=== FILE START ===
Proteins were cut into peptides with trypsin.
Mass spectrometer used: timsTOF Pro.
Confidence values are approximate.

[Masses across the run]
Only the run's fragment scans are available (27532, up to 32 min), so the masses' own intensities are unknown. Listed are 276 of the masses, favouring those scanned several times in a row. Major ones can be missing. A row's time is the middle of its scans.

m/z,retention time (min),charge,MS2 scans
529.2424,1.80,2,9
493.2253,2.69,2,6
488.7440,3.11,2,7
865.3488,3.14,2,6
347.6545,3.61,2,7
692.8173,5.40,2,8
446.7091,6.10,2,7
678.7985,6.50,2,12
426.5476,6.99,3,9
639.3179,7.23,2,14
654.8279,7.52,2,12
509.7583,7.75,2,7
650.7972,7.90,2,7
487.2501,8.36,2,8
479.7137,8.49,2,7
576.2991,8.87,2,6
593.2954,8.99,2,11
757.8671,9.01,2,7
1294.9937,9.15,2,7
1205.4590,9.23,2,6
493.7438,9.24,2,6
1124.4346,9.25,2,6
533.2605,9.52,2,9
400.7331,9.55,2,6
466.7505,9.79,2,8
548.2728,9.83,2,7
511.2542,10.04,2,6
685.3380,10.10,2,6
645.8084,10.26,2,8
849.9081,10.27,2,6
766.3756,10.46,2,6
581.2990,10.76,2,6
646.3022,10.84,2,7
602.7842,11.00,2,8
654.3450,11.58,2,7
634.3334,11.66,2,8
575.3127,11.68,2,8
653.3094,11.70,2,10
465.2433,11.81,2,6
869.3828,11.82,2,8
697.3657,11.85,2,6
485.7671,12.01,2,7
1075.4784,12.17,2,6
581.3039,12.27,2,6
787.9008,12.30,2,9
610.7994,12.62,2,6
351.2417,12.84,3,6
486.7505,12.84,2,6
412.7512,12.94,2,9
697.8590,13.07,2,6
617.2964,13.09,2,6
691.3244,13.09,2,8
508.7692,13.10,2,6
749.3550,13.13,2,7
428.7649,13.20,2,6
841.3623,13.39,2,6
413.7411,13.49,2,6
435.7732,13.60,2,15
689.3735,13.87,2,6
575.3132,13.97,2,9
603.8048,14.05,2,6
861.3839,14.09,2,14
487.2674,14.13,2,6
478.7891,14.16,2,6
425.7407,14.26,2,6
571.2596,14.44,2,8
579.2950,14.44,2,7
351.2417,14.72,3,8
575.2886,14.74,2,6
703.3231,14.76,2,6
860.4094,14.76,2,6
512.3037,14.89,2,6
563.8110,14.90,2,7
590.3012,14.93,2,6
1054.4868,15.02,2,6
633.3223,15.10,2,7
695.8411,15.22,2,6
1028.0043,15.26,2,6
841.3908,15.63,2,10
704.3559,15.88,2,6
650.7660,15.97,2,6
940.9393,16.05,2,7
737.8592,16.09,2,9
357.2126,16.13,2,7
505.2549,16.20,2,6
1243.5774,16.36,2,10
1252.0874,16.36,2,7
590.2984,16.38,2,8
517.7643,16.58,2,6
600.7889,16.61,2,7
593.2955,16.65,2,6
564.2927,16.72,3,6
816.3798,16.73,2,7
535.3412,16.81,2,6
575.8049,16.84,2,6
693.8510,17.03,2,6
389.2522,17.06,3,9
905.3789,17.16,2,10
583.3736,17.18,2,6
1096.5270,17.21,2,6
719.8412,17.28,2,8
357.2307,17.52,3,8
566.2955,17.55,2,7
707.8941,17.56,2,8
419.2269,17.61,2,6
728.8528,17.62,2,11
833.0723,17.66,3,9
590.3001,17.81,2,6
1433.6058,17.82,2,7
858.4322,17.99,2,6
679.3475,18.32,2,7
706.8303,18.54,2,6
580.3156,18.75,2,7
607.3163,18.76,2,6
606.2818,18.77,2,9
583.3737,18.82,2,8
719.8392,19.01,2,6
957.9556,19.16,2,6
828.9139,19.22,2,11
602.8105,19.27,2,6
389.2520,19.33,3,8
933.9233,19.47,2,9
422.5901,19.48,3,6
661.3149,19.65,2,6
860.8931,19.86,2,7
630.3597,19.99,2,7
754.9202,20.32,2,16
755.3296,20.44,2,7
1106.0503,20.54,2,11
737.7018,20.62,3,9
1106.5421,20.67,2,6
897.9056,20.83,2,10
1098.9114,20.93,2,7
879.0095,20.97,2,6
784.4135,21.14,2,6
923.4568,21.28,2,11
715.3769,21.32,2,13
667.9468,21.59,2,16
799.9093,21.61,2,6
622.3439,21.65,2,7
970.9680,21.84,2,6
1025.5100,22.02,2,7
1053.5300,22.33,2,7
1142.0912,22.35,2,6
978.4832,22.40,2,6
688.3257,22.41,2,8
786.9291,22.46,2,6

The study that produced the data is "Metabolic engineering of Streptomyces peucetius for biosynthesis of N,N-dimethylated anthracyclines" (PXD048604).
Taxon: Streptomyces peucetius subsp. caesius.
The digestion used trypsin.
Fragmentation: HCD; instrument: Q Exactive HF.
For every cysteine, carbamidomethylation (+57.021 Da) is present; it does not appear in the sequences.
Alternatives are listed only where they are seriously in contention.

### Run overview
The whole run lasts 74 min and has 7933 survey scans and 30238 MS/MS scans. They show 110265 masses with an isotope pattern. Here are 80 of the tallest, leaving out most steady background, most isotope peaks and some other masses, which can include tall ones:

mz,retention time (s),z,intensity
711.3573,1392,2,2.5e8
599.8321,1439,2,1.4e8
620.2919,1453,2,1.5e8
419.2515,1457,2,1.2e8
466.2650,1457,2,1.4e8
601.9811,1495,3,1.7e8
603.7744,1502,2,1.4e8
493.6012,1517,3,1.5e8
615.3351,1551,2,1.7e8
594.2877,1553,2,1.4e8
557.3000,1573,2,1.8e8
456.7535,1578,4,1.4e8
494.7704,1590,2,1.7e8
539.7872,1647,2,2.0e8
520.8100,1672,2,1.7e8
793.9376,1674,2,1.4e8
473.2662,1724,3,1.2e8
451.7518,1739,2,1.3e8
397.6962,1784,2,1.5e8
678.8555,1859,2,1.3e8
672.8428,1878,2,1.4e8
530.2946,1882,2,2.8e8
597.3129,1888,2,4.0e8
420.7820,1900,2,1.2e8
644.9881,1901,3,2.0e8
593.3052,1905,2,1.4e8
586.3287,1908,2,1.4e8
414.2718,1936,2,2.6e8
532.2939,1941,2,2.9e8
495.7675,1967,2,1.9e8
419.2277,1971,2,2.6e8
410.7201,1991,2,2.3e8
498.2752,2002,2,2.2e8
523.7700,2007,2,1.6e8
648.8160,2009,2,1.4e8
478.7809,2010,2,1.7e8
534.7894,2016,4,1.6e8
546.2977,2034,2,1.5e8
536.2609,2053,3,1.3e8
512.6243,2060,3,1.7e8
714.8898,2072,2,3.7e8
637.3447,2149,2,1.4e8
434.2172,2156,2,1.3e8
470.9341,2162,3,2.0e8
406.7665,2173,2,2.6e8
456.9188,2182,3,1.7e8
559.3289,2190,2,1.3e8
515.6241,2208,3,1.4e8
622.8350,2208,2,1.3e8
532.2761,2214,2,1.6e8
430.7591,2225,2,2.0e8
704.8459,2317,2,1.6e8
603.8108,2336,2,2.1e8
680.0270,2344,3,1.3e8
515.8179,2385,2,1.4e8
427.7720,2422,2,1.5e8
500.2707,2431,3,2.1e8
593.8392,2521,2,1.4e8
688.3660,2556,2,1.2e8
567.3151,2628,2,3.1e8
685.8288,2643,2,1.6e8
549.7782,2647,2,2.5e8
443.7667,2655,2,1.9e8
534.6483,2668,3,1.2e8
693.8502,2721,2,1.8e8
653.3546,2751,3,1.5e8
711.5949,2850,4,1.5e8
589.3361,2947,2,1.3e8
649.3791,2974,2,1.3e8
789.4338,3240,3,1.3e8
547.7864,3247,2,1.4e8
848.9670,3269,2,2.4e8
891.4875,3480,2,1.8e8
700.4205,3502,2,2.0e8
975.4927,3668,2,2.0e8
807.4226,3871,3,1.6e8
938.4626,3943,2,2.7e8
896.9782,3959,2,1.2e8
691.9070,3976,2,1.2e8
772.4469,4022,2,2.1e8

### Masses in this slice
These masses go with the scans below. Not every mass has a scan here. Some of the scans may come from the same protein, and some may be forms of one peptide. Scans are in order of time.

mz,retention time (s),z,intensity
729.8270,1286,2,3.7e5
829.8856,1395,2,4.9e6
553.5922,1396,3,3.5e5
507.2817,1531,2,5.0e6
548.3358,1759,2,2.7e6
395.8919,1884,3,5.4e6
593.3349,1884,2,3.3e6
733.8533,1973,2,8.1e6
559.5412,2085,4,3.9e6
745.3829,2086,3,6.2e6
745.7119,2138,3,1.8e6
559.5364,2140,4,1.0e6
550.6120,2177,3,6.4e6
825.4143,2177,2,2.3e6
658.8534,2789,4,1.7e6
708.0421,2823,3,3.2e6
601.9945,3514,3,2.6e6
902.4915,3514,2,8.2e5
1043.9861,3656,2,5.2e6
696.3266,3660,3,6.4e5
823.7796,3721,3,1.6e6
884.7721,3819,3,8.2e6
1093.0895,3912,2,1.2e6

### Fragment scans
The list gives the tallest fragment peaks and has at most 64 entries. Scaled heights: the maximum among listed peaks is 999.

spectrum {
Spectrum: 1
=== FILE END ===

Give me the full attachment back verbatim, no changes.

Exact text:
Proteins were cut into peptides with trypsin.
Mass spectrometer used: timsTOF Pro.
Confidence values are approximate.

[Masses across the run]
Only the run's fragment scans are available (27532, up to 32 min), so the masses' own intensities are unknown. Listed are 276 of the masses, favouring those scanned several times in a row. Major ones can be missing. A row's time is the middle of its scans.

m/z,retention time (min),charge,MS2 scans
529.2424,1.80,2,9
493.2253,2.69,2,6
488.7440,3.11,2,7
865.3488,3.14,2,6
347.6545,3.61,2,7
692.8173,5.40,2,8
446.7091,6.10,2,7
678.7985,6.50,2,12
426.5476,6.99,3,9
639.3179,7.23,2,14
654.8279,7.52,2,12
509.7583,7.75,2,7
650.7972,7.90,2,7
487.2501,8.36,2,8
479.7137,8.49,2,7
576.2991,8.87,2,6
593.2954,8.99,2,11
757.8671,9.01,2,7
1294.9937,9.15,2,7
1205.4590,9.23,2,6
493.7438,9.24,2,6
1124.4346,9.25,2,6
533.2605,9.52,2,9
400.7331,9.55,2,6
466.7505,9.79,2,8
548.2728,9.83,2,7
511.2542,10.04,2,6
685.3380,10.10,2,6
645.8084,10.26,2,8
849.9081,10.27,2,6
766.3756,10.46,2,6
581.2990,10.76,2,6
646.3022,10.84,2,7
602.7842,11.00,2,8
654.3450,11.58,2,7
634.3334,11.66,2,8
575.3127,11.68,2,8
653.3094,11.70,2,10
465.2433,11.81,2,6
869.3828,11.82,2,8
697.3657,11.85,2,6
485.7671,12.01,2,7
1075.4784,12.17,2,6
581.3039,12.27,2,6
787.9008,12.30,2,9
610.7994,12.62,2,6
351.2417,12.84,3,6
486.7505,12.84,2,6
412.7512,12.94,2,9
697.8590,13.07,2,6
617.2964,13.09,2,6
691.3244,13.09,2,8
508.7692,13.10,2,6
749.3550,13.13,2,7
428.7649,13.20,2,6
841.3623,13.39,2,6
413.7411,13.49,2,6
435.7732,13.60,2,15
689.3735,13.87,2,6
575.3132,13.97,2,9
603.8048,14.05,2,6
861.3839,14.09,2,14
487.2674,14.13,2,6
478.7891,14.16,2,6
425.7407,14.26,2,6
571.2596,14.44,2,8
579.2950,14.44,2,7
351.2417,14.72,3,8
575.2886,14.74,2,6
703.3231,14.76,2,6
860.4094,14.76,2,6
512.3037,14.89,2,6
563.8110,14.90,2,7
590.3012,14.93,2,6
1054.4868,15.02,2,6
633.3223,15.10,2,7
695.8411,15.22,2,6
1028.0043,15.26,2,6
841.3908,15.63,2,10
704.3559,15.88,2,6
650.7660,15.97,2,6
940.9393,16.05,2,7
737.8592,16.09,2,9
357.2126,16.13,2,7
505.2549,16.20,2,6
1243.5774,16.36,2,10
1252.0874,16.36,2,7
590.2984,16.38,2,8
517.7643,16.58,2,6
600.7889,16.61,2,7
593.2955,16.65,2,6
564.2927,16.72,3,6
816.3798,16.73,2,7
535.3412,16.81,2,6
575.8049,16.84,2,6
693.8510,17.03,2,6
389.2522,17.06,3,9
905.3789,17.16,2,10
583.3736,17.18,2,6
1096.5270,17.21,2,6
719.8412,17.28,2,8
357.2307,17.52,3,8
566.2955,17.55,2,7
707.8941,17.56,2,8
419.2269,17.61,2,6
728.8528,17.62,2,11
833.0723,17.66,3,9
590.3001,17.81,2,6
1433.6058,17.82,2,7
858.4322,17.99,2,6
679.3475,18.32,2,7
706.8303,18.54,2,6
580.3156,18.75,2,7
607.3163,18.76,2,6
606.2818,18.77,2,9
583.3737,18.82,2,8
719.8392,19.01,2,6
957.9556,19.16,2,6
828.9139,19.22,2,11
602.8105,19.27,2,6
389.2520,19.33,3,8
933.9233,19.47,2,9
422.5901,19.48,3,6
661.3149,19.65,2,6
860.8931,19.86,2,7
630.3597,19.99,2,7
754.9202,20.32,2,16
755.3296,20.44,2,7
1106.0503,20.54,2,11
737.7018,20.62,3,9
1106.5421,20.67,2,6
897.9056,20.83,2,10
1098.9114,20.93,2,7
879.0095,20.97,2,6
784.4135,21.14,2,6
923.4568,21.28,2,11
715.3769,21.32,2,13
667.9468,21.59,2,16
799.9093,21.61,2,6
622.3439,21.65,2,7
970.9680,21.84,2,6
1025.5100,22.02,2,7
1053.5300,22.33,2,7
1142.0912,22.35,2,6
978.4832,22.40,2,6
688.3257,22.41,2,8
786.9291,22.46,2,6

The study that produced the data is "Metabolic engineering of Streptomyces peucetius for biosynthesis of N,N-dimethylated anthracyclines" (PXD048604).
Taxon: Streptomyces peucetius subsp. caesius.
The digestion used trypsin.
Fragmentation: HCD; instrument: Q Exactive HF.
For every cysteine, carbamidomethylation (+57.021 Da) is present; it does not appear in the sequences.
Alternatives are listed only where they are seriously in contention.

### Run overview
The whole run lasts 74 min and has 7933 survey scans and 30238 MS/MS scans. They show 110265 masses with an isotope pattern. Here are 80 of the tallest, leaving out most steady background, most isotope peaks and some other masses, which can include tall ones:

mz,retention time (s),z,intensity
711.3573,1392,2,2.5e8
599.8321,1439,2,1.4e8
620.2919,1453,2,1.5e8
419.2515,1457,2,1.2e8
466.2650,1457,2,1.4e8
601.9811,1495,3,1.7e8
603.7744,1502,2,1.4e8
493.6012,1517,3,1.5e8
615.3351,1551,2,1.7e8
594.2877,1553,2,1.4e8
557.3000,1573,2,1.8e8
456.7535,1578,4,1.4e8
494.7704,1590,2,1.7e8
539.7872,1647,2,2.0e8
520.8100,1672,2,1.7e8
793.9376,1674,2,1.4e8
473.2662,1724,3,1.2e8
451.7518,1739,2,1.3e8
397.6962,1784,2,1.5e8
678.8555,1859,2,1.3e8
672.8428,1878,2,1.4e8
530.2946,1882,2,2.8e8
597.3129,1888,2,4.0e8
420.7820,1900,2,1.2e8
644.9881,1901,3,2.0e8
593.3052,1905,2,1.4e8
586.3287,1908,2,1.4e8
414.2718,1936,2,2.6e8
532.2939,1941,2,2.9e8
495.7675,1967,2,1.9e8
419.2277,1971,2,2.6e8
410.7201,1991,2,2.3e8
498.2752,2002,2,2.2e8
523.7700,2007,2,1.6e8
648.8160,2009,2,1.4e8
478.7809,2010,2,1.7e8
534.7894,2016,4,1.6e8
546.2977,2034,2,1.5e8
536.2609,2053,3,1.3e8
512.6243,2060,3,1.7e8
714.8898,2072,2,3.7e8
637.3447,2149,2,1.4e8
434.2172,2156,2,1.3e8
470.9341,2162,3,2.0e8
406.7665,2173,2,2.6e8
456.9188,2182,3,1.7e8
559.3289,2190,2,1.3e8
515.6241,2208,3,1.4e8
622.8350,2208,2,1.3e8
532.2761,2214,2,1.6e8
430.7591,2225,2,2.0e8
704.8459,2317,2,1.6e8
603.8108,2336,2,2.1e8
680.0270,2344,3,1.3e8
515.8179,2385,2,1.4e8
427.7720,2422,2,1.5e8
500.2707,2431,3,2.1e8
593.8392,2521,2,1.4e8
688.3660,2556,2,1.2e8
567.3151,2628,2,3.1e8
685.8288,2643,2,1.6e8
549.7782,2647,2,2.5e8
443.7667,2655,2,1.9e8
534.6483,2668,3,1.2e8
693.8502,2721,2,1.8e8
653.3546,2751,3,1.5e8
711.5949,2850,4,1.5e8
589.3361,2947,2,1.3e8
649.3791,2974,2,1.3e8
789.4338,3240,3,1.3e8
547.7864,3247,2,1.4e8
848.9670,3269,2,2.4e8
891.4875,3480,2,1.8e8
700.4205,3502,2,2.0e8
975.4927,3668,2,2.0e8
807.4226,3871,3,1.6e8
938.4626,3943,2,2.7e8
896.9782,3959,2,1.2e8
691.9070,3976,2,1.2e8
772.4469,4022,2,2.1e8

### Masses in this slice
These masses go with the scans below. Not every mass has a scan here. Some of the scans may come from the same protein, and some may be forms of one peptide. Scans are in order of time.

mz,retention time (s),z,intensity
729.8270,1286,2,3.7e5
829.8856,1395,2,4.9e6
553.5922,1396,3,3.5e5
507.2817,1531,2,5.0e6
548.3358,1759,2,2.7e6
395.8919,1884,3,5.4e6
593.3349,1884,2,3.3e6
733.8533,1973,2,8.1e6
559.5412,2085,4,3.9e6
745.3829,2086,3,6.2e6
745.7119,2138,3,1.8e6
559.5364,2140,4,1.0e6
550.6120,2177,3,6.4e6
825.4143,2177,2,2.3e6
658.8534,2789,4,1.7e6
708.0421,2823,3,3.2e6
601.9945,3514,3,2.6e6
902.4915,3514,2,8.2e5
1043.9861,3656,2,5.2e6
696.3266,3660,3,6.4e5
823.7796,3721,3,1.6e6
884.7721,3819,3,8.2e6
1093.0895,3912,2,1.2e6

### Fragment scans
The list gives the tallest fragment peaks and has at most 64 entries. Scaled heights: the maximum among listed peaks is 999.

spectrum {
Spectrum: 1